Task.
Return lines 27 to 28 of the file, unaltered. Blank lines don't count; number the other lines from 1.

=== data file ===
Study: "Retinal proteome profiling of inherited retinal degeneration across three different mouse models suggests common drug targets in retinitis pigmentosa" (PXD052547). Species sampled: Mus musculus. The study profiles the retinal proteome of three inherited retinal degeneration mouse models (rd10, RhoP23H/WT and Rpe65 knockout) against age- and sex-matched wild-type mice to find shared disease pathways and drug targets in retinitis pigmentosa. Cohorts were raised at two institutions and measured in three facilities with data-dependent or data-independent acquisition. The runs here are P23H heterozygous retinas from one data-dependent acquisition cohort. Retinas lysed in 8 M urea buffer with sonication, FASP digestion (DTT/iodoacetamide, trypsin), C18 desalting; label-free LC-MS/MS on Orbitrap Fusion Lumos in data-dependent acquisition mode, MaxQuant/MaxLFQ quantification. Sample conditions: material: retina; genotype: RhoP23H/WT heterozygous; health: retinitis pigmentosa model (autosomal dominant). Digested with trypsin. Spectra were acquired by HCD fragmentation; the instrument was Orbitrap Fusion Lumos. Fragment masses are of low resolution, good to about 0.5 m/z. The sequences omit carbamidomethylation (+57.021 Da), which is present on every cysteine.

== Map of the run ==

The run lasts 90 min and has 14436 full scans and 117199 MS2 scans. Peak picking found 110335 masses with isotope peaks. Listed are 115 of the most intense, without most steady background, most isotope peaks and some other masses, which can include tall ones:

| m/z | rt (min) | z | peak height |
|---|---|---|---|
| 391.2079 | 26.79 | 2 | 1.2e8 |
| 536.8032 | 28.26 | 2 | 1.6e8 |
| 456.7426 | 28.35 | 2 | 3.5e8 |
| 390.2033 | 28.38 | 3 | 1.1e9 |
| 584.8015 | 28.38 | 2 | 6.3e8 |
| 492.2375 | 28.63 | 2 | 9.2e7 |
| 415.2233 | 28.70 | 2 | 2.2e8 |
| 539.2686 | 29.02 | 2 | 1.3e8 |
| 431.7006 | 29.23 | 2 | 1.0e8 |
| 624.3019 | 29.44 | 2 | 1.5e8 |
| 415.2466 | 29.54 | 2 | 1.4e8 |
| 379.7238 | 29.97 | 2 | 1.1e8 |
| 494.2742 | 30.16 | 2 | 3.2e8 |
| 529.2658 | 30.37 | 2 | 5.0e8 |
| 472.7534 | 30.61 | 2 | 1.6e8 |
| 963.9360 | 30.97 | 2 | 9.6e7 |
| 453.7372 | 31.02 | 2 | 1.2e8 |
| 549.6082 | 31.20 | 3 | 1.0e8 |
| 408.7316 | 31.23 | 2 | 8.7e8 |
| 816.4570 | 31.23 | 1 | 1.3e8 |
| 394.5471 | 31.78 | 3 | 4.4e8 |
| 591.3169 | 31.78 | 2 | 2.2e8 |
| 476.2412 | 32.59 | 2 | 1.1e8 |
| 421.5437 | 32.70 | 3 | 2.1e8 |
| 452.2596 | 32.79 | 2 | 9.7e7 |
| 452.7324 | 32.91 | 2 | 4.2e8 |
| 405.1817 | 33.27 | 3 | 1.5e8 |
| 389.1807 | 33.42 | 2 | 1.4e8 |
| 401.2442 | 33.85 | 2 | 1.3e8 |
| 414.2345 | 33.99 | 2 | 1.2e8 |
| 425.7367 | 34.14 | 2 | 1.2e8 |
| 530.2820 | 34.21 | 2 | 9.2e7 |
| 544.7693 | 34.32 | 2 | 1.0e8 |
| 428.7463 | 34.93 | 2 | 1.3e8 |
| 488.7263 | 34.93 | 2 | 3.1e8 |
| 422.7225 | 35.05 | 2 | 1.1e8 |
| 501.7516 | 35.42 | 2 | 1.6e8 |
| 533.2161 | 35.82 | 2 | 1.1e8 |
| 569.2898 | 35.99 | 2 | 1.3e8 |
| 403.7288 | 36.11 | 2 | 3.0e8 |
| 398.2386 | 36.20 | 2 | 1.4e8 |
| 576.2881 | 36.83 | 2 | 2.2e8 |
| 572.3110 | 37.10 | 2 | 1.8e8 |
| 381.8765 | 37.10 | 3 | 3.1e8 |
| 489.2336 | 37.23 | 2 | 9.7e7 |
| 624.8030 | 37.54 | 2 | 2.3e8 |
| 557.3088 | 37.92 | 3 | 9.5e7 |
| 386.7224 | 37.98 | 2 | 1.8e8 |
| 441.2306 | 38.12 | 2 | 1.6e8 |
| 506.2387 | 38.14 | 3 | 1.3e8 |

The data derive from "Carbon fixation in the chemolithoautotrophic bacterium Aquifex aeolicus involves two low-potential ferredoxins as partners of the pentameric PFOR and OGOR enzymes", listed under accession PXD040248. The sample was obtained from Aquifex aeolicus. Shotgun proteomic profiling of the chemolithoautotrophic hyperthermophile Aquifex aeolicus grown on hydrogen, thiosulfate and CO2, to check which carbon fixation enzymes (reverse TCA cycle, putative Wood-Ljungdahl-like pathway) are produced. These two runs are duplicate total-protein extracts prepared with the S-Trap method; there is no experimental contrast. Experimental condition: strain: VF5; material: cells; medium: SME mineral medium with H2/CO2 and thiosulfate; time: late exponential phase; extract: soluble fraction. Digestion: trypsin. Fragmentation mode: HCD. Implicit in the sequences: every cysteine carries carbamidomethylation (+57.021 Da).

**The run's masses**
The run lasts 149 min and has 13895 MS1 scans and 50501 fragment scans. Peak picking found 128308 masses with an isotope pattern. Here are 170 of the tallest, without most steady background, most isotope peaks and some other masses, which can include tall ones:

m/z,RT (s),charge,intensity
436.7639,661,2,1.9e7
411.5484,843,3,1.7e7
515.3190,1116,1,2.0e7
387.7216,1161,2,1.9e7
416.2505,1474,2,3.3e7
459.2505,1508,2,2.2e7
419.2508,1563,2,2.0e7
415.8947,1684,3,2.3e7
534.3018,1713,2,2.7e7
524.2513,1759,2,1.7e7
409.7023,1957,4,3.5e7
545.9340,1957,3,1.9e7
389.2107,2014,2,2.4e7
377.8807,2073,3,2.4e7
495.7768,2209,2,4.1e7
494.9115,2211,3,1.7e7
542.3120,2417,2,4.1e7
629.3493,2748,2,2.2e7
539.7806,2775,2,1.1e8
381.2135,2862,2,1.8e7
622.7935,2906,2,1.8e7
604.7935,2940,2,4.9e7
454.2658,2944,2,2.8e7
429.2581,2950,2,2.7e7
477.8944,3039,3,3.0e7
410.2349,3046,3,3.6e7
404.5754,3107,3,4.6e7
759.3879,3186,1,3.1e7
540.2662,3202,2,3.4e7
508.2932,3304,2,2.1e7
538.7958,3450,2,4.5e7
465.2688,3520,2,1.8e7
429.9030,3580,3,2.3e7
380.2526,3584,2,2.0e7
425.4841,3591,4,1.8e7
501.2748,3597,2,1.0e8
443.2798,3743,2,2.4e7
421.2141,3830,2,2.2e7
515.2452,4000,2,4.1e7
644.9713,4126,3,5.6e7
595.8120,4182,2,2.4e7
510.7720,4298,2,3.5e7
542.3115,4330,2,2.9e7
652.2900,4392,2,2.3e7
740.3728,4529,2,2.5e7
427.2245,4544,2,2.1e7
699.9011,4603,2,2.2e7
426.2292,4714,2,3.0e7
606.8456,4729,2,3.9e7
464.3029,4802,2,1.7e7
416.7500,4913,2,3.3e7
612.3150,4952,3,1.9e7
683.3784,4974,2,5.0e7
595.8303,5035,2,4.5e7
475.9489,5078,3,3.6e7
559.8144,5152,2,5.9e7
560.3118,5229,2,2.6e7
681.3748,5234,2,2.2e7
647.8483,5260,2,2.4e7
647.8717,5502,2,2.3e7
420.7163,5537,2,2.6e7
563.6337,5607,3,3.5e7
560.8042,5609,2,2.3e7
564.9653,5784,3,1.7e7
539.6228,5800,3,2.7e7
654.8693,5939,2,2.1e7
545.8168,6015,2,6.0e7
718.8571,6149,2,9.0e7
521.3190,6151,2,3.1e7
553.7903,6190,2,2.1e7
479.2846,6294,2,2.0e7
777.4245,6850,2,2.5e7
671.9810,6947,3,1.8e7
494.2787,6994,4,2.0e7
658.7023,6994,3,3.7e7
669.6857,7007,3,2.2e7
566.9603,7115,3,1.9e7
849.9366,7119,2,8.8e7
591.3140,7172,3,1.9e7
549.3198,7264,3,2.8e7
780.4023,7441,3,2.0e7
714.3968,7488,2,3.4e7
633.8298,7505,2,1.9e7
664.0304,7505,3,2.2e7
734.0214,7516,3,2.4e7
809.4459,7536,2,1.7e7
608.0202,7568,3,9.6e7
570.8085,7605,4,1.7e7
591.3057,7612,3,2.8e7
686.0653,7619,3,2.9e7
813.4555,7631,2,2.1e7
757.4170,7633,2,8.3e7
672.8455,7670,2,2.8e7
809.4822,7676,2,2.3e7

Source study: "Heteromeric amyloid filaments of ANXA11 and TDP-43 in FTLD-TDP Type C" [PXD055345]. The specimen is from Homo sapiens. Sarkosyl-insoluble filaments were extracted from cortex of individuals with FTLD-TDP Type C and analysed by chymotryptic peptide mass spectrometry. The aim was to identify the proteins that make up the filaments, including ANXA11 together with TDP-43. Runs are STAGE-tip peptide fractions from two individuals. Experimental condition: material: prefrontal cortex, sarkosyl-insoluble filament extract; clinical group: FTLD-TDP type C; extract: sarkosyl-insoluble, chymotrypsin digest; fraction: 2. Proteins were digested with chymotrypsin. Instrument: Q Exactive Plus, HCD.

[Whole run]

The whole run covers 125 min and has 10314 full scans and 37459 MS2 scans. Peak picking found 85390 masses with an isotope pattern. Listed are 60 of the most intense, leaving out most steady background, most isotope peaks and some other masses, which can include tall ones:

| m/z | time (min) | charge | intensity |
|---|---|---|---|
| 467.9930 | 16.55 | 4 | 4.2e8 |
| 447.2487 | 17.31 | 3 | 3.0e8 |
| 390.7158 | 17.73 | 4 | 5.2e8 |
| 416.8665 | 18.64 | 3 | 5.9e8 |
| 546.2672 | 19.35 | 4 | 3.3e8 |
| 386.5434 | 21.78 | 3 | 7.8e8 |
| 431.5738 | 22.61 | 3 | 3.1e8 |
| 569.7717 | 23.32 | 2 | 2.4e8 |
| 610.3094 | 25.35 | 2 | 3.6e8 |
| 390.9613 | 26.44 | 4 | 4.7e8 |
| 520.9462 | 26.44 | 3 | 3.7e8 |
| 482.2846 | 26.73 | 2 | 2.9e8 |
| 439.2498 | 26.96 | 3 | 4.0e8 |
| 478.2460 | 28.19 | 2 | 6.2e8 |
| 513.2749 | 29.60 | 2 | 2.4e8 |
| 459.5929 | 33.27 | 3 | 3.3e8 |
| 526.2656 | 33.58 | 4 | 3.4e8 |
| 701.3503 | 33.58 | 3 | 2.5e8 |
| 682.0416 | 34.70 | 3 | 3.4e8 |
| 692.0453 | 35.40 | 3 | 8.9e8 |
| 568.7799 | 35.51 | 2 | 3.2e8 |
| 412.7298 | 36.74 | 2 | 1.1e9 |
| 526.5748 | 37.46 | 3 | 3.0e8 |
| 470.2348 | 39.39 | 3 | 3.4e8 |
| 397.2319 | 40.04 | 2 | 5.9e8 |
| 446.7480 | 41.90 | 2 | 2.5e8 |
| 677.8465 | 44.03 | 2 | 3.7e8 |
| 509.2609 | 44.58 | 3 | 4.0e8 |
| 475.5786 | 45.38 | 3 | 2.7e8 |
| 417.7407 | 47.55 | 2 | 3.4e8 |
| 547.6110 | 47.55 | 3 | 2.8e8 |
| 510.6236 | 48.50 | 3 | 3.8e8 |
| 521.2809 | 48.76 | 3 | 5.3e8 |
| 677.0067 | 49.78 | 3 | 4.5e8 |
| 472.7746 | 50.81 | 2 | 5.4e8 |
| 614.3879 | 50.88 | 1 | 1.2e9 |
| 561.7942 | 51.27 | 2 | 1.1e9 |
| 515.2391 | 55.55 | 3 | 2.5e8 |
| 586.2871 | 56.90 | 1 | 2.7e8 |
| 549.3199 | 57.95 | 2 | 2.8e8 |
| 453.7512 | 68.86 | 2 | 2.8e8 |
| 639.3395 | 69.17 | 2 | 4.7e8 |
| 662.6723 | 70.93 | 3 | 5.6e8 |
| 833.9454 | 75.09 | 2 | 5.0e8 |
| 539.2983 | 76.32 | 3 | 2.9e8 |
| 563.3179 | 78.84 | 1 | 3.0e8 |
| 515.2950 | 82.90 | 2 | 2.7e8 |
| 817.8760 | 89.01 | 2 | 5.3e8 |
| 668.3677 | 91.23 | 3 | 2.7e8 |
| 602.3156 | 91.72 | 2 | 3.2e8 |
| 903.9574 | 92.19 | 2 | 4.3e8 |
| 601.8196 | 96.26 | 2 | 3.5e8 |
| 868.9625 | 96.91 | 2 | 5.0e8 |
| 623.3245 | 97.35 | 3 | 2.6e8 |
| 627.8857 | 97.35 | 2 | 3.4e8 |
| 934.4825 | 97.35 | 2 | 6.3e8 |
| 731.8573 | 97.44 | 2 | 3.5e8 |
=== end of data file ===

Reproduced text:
| 591.3169 | 31.78 | 2 | 2.2e8 |
| 476.2412 | 32.59 | 2 | 1.1e8 |